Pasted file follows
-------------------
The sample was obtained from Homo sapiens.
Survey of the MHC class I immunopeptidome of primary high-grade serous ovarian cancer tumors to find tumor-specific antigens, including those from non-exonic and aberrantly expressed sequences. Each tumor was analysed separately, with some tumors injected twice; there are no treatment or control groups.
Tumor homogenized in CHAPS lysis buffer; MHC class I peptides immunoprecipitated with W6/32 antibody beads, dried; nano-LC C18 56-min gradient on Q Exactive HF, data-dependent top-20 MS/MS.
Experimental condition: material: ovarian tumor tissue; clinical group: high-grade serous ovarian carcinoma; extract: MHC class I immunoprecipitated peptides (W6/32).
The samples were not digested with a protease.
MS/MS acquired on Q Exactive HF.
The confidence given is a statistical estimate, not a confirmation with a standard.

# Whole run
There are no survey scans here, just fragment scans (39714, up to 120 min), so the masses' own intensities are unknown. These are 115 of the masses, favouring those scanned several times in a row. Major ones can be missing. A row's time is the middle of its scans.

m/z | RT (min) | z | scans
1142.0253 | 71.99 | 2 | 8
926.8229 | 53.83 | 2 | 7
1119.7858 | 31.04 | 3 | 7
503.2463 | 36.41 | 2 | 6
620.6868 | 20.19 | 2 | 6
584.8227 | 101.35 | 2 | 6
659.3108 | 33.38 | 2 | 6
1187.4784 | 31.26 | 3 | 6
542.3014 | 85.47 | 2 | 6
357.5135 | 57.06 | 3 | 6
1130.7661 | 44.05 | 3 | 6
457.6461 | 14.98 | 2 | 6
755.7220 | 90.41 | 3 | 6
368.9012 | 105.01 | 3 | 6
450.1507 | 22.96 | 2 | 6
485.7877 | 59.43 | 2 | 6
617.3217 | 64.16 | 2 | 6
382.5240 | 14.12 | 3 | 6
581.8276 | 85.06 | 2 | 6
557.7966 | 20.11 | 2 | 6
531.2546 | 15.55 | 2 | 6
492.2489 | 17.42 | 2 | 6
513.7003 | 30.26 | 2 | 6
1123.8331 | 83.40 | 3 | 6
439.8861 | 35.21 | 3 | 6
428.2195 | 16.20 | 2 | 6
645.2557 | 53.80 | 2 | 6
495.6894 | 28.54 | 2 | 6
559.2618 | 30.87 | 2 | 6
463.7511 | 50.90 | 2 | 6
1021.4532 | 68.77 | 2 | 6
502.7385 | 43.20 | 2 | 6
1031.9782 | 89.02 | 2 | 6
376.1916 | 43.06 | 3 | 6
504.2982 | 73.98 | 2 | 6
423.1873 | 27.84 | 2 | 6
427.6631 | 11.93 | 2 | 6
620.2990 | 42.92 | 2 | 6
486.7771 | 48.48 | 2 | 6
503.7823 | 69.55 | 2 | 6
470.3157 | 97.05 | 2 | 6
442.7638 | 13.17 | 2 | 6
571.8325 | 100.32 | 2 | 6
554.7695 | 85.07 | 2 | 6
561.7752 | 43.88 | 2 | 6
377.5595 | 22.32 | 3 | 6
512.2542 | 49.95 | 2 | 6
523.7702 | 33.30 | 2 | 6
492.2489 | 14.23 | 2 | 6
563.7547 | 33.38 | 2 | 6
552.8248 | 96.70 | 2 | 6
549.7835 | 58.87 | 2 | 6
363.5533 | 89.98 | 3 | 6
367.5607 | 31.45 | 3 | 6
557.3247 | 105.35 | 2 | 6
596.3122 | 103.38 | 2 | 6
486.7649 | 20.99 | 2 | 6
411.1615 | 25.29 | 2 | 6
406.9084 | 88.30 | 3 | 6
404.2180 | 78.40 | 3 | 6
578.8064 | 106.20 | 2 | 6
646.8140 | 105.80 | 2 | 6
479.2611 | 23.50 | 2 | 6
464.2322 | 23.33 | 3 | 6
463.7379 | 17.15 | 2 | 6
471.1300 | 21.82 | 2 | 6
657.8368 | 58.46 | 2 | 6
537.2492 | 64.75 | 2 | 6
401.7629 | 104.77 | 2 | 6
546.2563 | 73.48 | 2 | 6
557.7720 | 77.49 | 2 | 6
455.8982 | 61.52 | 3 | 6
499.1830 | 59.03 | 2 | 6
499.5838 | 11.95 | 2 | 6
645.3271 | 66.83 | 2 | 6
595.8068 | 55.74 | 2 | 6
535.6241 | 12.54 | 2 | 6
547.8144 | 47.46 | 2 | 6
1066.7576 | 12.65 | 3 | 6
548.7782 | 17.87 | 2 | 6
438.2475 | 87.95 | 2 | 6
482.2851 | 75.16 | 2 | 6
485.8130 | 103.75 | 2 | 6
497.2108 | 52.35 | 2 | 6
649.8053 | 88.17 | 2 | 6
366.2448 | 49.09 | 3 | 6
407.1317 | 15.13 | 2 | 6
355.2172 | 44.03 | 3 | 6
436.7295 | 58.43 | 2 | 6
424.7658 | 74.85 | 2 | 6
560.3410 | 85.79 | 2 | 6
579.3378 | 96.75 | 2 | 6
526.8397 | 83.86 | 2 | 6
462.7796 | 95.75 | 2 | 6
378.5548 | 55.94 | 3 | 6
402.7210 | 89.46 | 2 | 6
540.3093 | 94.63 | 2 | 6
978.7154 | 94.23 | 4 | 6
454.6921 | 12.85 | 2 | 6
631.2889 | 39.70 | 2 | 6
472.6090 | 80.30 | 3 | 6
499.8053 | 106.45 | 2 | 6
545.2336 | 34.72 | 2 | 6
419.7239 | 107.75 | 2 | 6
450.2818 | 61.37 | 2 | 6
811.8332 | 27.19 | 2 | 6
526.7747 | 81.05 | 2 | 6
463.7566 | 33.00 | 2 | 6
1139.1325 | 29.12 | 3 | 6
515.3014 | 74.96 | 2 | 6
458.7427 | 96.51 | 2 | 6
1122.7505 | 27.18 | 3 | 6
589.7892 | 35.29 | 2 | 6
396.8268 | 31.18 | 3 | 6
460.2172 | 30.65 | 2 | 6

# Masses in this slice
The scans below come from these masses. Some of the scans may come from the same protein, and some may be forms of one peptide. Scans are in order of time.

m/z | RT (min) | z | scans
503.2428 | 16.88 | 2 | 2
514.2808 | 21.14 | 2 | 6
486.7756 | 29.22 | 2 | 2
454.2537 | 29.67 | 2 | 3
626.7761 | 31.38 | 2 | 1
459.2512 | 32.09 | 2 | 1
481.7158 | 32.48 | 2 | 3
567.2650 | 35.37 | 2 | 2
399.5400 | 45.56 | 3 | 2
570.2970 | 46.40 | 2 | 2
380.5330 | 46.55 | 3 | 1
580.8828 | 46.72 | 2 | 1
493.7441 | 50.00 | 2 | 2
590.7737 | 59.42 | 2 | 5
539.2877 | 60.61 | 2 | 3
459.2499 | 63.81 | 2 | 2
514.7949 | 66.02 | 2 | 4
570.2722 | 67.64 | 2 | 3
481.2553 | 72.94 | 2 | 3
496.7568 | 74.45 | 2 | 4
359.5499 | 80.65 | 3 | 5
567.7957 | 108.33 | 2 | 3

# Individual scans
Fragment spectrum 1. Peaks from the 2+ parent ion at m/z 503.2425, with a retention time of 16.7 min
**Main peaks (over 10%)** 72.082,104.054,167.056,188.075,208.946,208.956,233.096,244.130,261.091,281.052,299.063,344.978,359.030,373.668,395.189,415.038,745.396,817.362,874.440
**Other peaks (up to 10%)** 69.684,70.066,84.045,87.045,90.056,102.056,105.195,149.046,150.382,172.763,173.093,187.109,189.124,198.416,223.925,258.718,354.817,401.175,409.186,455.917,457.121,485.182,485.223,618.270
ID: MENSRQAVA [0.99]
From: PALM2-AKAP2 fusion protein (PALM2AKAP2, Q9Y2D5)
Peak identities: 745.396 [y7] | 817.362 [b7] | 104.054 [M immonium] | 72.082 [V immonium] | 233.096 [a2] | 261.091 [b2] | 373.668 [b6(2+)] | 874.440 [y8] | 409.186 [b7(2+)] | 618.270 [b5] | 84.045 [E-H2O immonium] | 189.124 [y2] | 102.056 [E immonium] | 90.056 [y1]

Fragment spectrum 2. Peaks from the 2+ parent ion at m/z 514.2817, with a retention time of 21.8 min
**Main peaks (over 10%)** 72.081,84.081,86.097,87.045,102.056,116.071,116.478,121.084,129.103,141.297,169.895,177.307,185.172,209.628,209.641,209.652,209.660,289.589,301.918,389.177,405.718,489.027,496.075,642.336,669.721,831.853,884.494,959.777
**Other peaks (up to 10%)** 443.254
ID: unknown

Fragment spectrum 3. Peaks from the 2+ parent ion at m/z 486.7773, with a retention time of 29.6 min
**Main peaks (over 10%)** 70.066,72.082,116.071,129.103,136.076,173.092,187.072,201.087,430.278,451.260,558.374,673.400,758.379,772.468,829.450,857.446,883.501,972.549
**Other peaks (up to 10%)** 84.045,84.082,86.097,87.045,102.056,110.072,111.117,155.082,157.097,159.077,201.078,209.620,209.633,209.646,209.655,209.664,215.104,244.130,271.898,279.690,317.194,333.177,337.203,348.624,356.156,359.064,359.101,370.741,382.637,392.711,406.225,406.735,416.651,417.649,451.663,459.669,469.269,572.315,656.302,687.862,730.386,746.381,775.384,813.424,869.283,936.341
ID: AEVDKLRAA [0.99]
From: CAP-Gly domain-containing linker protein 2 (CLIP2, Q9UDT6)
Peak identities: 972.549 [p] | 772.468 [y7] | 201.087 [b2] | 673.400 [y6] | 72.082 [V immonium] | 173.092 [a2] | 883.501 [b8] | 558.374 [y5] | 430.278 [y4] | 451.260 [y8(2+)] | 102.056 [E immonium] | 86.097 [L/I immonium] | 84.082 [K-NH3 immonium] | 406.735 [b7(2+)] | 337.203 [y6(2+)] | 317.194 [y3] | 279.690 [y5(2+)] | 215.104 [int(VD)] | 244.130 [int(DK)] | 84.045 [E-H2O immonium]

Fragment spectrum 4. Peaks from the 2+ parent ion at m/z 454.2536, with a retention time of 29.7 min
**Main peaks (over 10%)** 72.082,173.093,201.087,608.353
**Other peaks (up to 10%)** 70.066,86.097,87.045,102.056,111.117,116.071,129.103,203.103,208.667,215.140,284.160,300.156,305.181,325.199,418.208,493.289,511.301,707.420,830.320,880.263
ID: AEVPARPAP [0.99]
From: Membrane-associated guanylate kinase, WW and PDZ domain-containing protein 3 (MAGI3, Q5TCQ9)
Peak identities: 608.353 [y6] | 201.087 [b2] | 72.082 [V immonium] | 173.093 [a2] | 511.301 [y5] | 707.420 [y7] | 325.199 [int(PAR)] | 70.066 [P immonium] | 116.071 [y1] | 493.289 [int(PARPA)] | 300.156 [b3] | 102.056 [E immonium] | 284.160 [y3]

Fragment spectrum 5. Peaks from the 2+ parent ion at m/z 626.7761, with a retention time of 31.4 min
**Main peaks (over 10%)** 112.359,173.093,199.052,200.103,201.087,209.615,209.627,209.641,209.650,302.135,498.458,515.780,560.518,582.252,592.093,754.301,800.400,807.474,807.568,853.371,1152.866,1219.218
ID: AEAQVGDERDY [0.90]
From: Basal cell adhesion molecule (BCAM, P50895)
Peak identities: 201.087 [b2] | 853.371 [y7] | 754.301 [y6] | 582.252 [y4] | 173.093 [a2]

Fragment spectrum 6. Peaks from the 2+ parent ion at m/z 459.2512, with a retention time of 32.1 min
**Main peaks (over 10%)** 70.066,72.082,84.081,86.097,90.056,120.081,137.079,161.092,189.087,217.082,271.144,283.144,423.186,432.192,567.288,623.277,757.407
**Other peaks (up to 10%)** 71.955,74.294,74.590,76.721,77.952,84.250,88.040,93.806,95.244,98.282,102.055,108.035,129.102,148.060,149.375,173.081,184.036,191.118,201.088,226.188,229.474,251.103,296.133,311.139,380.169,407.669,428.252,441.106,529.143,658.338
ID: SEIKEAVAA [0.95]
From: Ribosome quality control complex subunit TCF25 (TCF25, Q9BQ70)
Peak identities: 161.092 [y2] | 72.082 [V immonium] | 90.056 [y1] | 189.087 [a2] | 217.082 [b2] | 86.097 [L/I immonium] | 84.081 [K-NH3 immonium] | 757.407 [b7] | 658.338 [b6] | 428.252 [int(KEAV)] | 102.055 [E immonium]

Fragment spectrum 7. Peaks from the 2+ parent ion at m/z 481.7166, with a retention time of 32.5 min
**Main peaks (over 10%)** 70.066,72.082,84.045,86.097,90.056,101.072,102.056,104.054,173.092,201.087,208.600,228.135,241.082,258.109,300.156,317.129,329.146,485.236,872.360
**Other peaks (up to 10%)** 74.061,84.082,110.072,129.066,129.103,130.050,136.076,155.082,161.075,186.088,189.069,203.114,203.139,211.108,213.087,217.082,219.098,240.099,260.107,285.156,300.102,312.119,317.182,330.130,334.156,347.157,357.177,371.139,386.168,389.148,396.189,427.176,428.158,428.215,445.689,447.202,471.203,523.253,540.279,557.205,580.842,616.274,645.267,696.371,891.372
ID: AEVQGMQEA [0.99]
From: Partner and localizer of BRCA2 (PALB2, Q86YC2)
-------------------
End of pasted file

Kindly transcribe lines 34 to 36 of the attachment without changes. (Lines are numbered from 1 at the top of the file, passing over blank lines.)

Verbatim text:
1123.8331 | 83.40 | 3 | 6
439.8861 | 35.21 | 3 | 6
428.2195 | 16.20 | 2 | 6